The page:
There are good reasons that international standards of medical ethics disavow force-feeding. As such, news this week that the US military allegedly manipulated data about how many Guantanamo Bay detainees were punishingly force fed during their widespread and ongoing hunger strike is especially troubling.
The fact of force feeding a hunger striker at all is barbarism enough. The Guardian reported on the claims of manipulated force-feeding data, noting that detainees believe that the US military is purposefully trying to underplay the strength of the hunger strike, while avoiding international censure over force-feeding practices:
Letters from a Yemeni detainee, Emad Hassan, and a Saudi former resident of the UK, Shaker Aamer, describe a core of “around 17” hunger strikers, down from a peak of 106 last spring. But the letters allege that the number is kept artificially low by a “new strategy” of only force-feeding detainees when their weight reaches dangerous levels, which the US military denied.
Testaments from force-fed Guantanamo Bay detainees attest to the pain of unwillingly having a two foot-long plastic tube snaked through one's nostril to one's stomach. Their claims have been backed up by medical professionals. Infectious disease specialist Kent Septowitz wrote in The Daily Beast:
Without question, it is the most painful procedure doctors routinely inflict on conscious patients. The nose—as anyone knows who ever has received a stinger from an errant baseball — has countless pain fibers. Some patients may scream and gasp as the tube is introduced; the tear ducts well up and overflow; the urge to sneeze or cough or vomit is often uncontrollable. A paper cup of water with a bent straw is placed before the frantic and miserable patient and all present implore him to sip! sip! in hopes of facilitating tube passage past the glottis and into the esophagus and stomach. The procedure is, in a word, barbaric.
The ethics surrounding force-feeding of hunger strikers concern much more than whether the procedure is itself torturous. Indeed, in many circumstances, the pain of force-feeding is preferable for patients with conditions preventing them from eating, but who still wish to survive and receive nutrients.
Force-feeding hunger strikers, however, delivers a clear cruel message. Reduced as they have been to a state of bare life at Gitmo, indefinitely held without charge for over a decade, striking prisoners are denied even the most basic autonomy over their own bodies.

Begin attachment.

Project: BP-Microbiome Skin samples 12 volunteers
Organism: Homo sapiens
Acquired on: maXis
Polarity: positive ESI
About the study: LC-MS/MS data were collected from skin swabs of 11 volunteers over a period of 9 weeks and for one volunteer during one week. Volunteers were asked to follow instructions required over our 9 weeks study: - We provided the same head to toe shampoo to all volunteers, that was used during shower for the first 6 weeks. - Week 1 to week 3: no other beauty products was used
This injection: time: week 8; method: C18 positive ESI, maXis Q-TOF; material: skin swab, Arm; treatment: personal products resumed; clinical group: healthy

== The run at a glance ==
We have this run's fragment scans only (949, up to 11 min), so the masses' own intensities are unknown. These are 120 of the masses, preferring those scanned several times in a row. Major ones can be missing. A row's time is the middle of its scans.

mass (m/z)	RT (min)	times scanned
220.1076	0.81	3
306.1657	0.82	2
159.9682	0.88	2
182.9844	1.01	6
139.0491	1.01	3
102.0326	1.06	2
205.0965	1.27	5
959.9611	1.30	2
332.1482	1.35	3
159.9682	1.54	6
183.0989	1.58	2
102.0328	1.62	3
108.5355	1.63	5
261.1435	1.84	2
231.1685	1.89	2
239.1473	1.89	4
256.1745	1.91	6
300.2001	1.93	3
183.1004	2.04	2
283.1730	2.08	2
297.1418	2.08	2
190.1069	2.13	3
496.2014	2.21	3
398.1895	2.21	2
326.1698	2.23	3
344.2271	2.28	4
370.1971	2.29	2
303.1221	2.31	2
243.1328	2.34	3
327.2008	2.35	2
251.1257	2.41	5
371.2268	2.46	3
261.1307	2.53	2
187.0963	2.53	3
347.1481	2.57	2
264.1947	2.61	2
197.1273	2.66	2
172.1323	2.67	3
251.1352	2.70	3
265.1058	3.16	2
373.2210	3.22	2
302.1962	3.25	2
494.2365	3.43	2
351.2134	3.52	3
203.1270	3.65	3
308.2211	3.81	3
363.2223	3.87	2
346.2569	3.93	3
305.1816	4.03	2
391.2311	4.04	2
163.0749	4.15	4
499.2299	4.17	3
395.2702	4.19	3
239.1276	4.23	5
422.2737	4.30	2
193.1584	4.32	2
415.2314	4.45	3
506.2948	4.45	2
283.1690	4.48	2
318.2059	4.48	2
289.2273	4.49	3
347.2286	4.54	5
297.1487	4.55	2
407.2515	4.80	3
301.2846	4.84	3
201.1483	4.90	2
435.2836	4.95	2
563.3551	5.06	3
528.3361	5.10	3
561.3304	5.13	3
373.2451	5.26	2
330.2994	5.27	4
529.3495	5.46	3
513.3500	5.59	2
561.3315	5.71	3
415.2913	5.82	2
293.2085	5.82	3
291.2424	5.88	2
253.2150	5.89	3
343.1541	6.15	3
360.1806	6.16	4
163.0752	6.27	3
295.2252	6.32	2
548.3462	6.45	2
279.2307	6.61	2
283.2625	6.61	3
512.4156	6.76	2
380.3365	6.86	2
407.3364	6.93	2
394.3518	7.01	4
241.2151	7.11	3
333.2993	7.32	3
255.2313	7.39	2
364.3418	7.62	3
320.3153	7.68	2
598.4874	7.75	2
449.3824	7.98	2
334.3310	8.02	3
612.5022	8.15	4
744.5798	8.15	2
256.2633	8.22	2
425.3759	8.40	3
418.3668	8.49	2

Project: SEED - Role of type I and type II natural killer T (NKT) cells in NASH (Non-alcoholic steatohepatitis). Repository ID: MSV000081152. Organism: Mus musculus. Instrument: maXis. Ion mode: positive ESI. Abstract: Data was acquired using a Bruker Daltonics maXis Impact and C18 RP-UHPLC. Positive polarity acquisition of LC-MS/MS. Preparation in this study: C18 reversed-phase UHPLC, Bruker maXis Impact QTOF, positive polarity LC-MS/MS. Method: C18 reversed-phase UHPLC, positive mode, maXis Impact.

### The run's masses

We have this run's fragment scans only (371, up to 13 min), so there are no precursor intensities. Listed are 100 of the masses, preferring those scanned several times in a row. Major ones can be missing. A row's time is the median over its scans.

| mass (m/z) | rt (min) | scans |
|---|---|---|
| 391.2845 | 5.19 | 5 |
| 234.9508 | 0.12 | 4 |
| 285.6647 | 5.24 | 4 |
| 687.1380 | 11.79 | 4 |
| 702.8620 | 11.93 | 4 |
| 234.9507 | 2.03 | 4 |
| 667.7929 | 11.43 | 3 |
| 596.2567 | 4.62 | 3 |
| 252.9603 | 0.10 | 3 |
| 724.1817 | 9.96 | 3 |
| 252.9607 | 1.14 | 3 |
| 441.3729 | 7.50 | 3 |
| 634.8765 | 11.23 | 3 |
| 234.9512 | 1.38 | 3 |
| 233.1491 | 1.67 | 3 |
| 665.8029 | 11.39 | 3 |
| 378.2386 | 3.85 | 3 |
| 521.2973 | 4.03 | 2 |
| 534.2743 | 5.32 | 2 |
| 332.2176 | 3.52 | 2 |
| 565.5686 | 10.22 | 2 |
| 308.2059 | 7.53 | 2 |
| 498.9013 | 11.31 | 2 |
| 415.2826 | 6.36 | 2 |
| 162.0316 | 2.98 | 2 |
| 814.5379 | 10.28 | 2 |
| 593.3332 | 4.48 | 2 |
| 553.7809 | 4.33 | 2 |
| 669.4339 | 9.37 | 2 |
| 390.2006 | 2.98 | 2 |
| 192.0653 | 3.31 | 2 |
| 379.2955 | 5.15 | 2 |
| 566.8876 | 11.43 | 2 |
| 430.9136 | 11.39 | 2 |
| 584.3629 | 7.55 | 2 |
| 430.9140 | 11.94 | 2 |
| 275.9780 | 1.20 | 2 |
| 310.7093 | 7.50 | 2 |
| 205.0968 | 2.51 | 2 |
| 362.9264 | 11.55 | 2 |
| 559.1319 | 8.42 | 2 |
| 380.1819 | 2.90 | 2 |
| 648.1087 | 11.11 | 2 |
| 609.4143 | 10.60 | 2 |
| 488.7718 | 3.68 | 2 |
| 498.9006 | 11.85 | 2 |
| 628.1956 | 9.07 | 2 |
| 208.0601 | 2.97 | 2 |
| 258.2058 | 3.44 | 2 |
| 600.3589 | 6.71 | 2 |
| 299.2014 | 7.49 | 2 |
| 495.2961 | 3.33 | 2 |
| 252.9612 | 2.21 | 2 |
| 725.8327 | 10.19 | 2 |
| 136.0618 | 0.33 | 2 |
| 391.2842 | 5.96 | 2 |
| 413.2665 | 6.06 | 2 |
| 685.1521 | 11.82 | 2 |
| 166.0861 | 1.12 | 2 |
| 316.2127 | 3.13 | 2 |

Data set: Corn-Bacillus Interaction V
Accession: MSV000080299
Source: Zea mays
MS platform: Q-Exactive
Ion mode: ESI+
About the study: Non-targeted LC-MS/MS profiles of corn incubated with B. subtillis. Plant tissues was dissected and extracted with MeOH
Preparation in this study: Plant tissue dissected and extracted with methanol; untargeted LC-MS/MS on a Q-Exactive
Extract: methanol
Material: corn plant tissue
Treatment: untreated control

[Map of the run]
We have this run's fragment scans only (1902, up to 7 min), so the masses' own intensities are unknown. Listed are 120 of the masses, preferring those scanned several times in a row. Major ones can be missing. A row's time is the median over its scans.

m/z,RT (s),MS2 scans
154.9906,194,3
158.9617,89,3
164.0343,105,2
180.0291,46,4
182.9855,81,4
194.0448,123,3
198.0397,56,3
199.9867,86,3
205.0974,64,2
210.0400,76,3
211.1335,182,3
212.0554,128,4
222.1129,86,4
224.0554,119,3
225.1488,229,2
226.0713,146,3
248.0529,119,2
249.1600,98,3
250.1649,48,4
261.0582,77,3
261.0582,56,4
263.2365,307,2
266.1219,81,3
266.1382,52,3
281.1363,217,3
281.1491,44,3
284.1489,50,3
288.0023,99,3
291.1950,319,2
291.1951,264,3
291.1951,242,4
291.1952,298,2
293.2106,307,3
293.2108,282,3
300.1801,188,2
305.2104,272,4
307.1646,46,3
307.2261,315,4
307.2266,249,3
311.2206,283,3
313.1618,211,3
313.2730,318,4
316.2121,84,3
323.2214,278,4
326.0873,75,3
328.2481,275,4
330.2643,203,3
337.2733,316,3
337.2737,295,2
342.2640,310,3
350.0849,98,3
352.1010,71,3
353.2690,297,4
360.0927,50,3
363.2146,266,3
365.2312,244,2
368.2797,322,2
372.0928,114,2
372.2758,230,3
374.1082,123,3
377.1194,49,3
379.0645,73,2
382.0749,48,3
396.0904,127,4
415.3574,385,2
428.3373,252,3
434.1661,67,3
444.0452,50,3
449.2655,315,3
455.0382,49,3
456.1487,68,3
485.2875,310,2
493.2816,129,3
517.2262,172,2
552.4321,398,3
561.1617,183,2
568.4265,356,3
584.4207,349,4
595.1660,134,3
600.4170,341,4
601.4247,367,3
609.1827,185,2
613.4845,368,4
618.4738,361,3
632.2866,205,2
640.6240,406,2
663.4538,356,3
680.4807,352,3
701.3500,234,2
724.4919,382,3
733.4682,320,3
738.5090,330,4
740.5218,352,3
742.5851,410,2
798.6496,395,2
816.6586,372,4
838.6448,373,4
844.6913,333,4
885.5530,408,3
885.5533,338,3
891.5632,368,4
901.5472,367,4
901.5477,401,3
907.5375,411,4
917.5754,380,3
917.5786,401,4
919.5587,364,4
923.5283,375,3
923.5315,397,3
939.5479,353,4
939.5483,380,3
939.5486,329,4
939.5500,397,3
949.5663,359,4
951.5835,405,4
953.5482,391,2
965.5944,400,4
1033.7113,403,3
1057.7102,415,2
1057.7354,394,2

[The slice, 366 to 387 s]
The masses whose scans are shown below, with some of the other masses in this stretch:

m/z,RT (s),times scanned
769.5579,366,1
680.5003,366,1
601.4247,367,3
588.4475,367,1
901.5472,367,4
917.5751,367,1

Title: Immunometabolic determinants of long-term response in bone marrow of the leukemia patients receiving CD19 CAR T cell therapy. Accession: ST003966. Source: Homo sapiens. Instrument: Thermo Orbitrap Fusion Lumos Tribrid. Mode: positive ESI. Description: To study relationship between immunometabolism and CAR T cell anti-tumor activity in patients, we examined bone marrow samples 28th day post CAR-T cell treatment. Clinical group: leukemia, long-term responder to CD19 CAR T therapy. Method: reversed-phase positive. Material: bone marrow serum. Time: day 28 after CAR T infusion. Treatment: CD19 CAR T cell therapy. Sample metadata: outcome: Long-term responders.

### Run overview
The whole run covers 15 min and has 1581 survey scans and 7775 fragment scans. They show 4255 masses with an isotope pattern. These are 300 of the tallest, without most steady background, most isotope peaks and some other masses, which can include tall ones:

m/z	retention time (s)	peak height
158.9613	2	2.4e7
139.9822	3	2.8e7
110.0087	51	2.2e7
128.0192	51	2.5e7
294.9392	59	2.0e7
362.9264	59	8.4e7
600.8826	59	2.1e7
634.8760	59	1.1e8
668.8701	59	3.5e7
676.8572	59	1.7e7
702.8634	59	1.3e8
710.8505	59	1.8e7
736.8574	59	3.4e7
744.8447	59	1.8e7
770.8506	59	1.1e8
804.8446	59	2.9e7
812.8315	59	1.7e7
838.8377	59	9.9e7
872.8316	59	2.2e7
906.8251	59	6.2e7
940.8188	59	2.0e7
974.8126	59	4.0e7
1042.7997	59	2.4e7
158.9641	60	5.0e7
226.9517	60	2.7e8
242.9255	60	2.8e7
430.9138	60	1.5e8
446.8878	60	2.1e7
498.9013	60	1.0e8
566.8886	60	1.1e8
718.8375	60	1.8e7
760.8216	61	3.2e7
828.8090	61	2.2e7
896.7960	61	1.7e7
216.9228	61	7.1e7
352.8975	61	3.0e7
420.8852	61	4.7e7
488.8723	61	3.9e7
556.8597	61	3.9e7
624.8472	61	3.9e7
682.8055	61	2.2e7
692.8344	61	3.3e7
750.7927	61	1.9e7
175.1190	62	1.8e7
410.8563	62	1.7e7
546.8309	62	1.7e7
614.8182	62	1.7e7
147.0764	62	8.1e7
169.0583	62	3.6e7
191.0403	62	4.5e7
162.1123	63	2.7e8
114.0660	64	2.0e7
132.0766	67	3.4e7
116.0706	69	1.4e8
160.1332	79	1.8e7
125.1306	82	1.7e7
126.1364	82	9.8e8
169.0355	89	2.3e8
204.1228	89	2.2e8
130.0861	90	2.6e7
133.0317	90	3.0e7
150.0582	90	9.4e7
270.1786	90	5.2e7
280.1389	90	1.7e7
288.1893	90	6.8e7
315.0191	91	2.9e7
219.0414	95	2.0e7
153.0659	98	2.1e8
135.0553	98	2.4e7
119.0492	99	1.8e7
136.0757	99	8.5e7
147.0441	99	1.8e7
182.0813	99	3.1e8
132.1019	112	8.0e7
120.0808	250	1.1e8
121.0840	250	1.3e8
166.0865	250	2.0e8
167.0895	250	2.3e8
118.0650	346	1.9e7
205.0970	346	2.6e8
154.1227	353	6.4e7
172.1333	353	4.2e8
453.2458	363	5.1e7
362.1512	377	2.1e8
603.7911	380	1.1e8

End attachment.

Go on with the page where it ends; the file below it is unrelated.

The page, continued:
The World Medical Association recognized the ethical abrogation therein, stating in 2006, "Where a prisoner refuses nourishment and is considered by the physician as capable of forming an unimpaired and rational judgment concerning the consequences of such a voluntary refusal of nourishment, he or she shall not be fed artificially."
Traditionally, sovereign power was that which could take away life. The sovereign was that entity with sanctified determinations over who could be killed. Sovereignty, as philosopher Michel Foucault traced, has shifted in its form and application. The management over lives (bio power), and not just rulings over death, has for some time become the new operation of government and expression, over and through bodies, of political power. We see it at its starkest with the force-feeding of prisoners, and in the fact of the existence of prisons at all, in many ways: Lives are viscously managed with bars, constraints, and plastic feeding tubes.
The latest letters from remaining core Gitmo hunger strikers — reportedly around 17 inmates — reveal how inmate’s bodies are the site of violent medical calculations. A letter from Hassan claimed that if a hunger striker declines what the military describes as an enteral feeding — that tube fed into a detainee’s stomach through the nose — the detainee will not be forcibly fed “until it’s a critical situation” — meaning the detainee’s weight has dropped substantially.
Such an approach enables the military to manipulate data about how many inmates are being force-fed at a given time, as strikers are moved back and forth from force-feeding schedules. The claim from detainees is, at base, that the US military is force-feeding hunger strikers to maximize punishment and minimize accountability.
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